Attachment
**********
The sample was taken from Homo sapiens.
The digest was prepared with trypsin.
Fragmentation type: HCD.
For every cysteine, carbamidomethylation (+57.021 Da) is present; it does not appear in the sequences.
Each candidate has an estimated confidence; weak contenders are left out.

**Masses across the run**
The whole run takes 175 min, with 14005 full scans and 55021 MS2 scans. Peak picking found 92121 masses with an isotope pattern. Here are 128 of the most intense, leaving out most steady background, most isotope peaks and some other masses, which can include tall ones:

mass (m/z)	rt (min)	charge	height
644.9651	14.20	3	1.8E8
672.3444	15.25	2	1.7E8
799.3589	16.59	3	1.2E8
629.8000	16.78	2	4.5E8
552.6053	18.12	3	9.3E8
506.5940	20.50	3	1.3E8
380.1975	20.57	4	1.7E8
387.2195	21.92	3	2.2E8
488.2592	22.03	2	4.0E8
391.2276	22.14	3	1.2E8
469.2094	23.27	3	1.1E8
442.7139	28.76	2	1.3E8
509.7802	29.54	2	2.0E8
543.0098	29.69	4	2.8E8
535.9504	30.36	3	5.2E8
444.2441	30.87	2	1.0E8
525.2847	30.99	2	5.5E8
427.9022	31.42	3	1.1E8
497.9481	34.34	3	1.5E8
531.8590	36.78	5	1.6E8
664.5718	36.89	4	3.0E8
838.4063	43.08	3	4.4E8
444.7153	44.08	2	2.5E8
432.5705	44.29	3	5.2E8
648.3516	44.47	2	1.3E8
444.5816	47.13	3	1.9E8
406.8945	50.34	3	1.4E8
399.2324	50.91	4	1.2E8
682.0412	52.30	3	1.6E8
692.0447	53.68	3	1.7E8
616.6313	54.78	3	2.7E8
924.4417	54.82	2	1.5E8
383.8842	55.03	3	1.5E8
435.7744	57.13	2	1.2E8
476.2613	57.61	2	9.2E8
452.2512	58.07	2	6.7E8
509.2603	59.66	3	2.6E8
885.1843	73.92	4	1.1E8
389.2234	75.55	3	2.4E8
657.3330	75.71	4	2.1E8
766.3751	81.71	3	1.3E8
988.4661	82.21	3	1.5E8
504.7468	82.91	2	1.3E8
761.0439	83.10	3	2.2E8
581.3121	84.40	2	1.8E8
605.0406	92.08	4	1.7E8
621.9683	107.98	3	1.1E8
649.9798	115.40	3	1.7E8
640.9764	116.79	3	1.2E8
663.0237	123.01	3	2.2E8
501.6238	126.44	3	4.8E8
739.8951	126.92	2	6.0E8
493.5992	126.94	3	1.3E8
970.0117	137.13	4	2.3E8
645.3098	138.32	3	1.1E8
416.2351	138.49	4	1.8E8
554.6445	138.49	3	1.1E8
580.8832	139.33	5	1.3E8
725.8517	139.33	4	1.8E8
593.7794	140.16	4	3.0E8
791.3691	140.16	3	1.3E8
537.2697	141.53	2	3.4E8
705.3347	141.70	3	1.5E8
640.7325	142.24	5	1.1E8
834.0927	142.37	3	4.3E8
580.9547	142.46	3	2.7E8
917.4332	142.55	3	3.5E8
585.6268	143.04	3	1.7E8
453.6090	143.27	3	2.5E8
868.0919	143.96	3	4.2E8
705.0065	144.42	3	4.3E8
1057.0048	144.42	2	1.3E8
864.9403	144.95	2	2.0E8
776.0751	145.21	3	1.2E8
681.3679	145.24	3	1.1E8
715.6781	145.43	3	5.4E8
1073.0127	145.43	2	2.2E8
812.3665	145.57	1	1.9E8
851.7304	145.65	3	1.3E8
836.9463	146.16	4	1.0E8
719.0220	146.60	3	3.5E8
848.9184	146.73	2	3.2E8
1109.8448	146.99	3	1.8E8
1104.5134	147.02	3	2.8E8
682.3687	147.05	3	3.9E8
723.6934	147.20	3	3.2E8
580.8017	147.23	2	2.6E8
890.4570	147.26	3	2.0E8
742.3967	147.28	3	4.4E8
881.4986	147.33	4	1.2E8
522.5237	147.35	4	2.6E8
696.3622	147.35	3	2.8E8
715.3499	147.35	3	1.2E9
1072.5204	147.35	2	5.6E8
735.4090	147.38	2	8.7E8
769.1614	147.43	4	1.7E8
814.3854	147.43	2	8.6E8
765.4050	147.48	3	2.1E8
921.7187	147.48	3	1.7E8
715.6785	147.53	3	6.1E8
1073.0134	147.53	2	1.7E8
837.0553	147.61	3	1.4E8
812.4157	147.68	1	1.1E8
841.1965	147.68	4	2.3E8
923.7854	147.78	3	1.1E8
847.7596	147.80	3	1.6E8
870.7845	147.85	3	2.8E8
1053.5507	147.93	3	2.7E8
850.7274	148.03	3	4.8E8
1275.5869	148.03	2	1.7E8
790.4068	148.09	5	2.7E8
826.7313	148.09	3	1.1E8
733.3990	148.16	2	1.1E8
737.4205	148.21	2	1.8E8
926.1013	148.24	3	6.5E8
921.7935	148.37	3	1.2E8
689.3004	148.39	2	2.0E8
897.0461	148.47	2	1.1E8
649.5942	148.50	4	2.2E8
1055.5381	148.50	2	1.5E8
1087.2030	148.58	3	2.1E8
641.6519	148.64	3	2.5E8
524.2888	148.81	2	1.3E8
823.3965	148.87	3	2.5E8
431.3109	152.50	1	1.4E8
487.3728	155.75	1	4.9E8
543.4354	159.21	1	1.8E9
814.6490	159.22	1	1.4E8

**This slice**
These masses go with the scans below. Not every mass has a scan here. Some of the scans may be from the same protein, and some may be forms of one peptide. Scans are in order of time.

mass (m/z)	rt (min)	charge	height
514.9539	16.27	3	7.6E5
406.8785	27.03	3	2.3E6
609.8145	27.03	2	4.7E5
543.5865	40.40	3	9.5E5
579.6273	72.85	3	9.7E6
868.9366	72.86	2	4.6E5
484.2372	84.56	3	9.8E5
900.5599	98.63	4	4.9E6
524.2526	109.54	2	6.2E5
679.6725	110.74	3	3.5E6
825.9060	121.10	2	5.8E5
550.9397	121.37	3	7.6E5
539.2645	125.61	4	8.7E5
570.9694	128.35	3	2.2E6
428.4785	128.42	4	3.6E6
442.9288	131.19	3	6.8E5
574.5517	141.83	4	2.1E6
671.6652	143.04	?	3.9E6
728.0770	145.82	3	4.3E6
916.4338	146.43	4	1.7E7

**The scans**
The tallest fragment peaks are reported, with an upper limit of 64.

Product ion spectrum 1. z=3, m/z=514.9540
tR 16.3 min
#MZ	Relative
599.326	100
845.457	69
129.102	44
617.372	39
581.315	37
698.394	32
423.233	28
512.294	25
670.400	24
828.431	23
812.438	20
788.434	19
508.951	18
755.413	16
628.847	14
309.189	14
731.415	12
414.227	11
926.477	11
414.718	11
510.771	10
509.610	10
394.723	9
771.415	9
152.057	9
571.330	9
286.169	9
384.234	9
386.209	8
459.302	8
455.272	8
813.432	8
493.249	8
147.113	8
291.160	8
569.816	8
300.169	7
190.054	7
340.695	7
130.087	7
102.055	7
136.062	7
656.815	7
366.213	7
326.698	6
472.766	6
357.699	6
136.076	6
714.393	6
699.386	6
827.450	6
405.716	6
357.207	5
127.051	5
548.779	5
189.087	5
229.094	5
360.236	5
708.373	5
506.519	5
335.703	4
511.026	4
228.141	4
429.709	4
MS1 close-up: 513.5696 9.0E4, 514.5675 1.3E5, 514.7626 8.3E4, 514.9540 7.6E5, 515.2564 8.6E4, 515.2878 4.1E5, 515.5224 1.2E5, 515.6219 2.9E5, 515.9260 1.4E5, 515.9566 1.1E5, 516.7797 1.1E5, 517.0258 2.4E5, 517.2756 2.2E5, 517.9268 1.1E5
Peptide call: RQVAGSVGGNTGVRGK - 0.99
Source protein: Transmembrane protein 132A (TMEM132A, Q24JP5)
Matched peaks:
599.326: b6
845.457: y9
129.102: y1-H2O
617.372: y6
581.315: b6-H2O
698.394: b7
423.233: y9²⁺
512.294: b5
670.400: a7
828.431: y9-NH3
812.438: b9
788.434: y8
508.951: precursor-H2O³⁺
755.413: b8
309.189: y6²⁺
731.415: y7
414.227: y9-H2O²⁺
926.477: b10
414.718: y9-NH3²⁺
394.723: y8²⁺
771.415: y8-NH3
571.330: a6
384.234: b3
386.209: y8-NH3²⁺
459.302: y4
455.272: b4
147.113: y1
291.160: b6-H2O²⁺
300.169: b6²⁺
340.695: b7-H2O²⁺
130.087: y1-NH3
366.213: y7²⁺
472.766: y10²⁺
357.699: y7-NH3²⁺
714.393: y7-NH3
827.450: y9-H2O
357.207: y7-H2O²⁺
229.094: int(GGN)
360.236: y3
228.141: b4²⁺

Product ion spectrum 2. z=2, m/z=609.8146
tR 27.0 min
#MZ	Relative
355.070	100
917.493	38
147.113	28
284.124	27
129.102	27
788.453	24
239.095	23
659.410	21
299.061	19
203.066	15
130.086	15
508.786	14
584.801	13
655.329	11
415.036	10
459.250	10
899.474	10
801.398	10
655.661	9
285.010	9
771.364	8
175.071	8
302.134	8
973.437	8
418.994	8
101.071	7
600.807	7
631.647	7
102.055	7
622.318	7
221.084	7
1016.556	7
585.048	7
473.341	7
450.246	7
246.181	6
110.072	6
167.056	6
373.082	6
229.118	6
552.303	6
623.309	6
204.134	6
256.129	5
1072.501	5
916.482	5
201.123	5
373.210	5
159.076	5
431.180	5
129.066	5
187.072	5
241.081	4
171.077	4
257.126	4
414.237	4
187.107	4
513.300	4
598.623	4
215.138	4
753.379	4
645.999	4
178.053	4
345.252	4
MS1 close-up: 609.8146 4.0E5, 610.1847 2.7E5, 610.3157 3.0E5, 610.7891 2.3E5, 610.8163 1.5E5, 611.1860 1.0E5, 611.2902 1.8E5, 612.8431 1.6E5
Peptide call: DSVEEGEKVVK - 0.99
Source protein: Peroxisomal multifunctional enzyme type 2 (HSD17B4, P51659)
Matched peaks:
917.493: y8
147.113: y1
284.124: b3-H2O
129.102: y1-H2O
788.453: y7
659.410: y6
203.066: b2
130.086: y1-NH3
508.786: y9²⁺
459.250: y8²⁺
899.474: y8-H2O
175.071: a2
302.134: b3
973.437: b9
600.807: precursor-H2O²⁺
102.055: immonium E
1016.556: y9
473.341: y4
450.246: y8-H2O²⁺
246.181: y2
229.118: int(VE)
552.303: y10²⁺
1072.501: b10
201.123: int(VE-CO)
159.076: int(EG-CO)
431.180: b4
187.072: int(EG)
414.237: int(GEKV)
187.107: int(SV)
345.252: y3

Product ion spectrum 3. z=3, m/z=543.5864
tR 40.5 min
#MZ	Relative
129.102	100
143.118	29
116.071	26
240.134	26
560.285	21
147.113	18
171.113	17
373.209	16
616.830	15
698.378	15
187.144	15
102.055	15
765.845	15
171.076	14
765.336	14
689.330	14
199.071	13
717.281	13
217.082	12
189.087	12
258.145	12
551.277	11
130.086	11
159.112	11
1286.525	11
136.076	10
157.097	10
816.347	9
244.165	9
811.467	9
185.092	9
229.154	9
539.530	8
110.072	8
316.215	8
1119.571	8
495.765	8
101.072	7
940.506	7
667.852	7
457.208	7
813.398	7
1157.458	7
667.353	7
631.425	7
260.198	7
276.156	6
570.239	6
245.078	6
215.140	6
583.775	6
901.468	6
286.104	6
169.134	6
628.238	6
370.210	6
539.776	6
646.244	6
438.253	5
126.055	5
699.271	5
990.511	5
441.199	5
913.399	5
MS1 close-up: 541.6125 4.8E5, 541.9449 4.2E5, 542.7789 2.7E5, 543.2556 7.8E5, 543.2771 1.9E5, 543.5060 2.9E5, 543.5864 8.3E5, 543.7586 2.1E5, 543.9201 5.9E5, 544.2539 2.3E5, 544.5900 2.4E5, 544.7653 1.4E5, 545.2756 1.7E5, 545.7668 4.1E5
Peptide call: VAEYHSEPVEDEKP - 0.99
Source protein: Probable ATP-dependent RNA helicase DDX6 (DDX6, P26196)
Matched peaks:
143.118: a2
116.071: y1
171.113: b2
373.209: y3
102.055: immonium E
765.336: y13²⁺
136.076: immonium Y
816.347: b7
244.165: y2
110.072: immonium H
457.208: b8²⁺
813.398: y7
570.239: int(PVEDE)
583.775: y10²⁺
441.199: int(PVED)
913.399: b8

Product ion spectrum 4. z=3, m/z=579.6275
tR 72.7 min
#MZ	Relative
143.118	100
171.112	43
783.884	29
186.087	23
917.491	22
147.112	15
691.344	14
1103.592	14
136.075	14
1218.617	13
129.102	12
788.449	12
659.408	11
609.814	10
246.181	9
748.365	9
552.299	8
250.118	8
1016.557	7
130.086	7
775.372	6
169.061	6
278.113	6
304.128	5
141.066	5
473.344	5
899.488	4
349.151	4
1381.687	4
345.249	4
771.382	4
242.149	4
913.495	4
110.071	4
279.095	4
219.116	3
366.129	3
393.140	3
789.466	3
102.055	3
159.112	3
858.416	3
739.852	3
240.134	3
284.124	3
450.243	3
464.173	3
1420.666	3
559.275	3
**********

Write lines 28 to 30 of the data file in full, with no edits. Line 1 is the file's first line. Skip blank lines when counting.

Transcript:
531.8590	36.78	5	1.6E8
664.5718	36.89	4	3.0E8
838.4063	43.08	3	4.4E8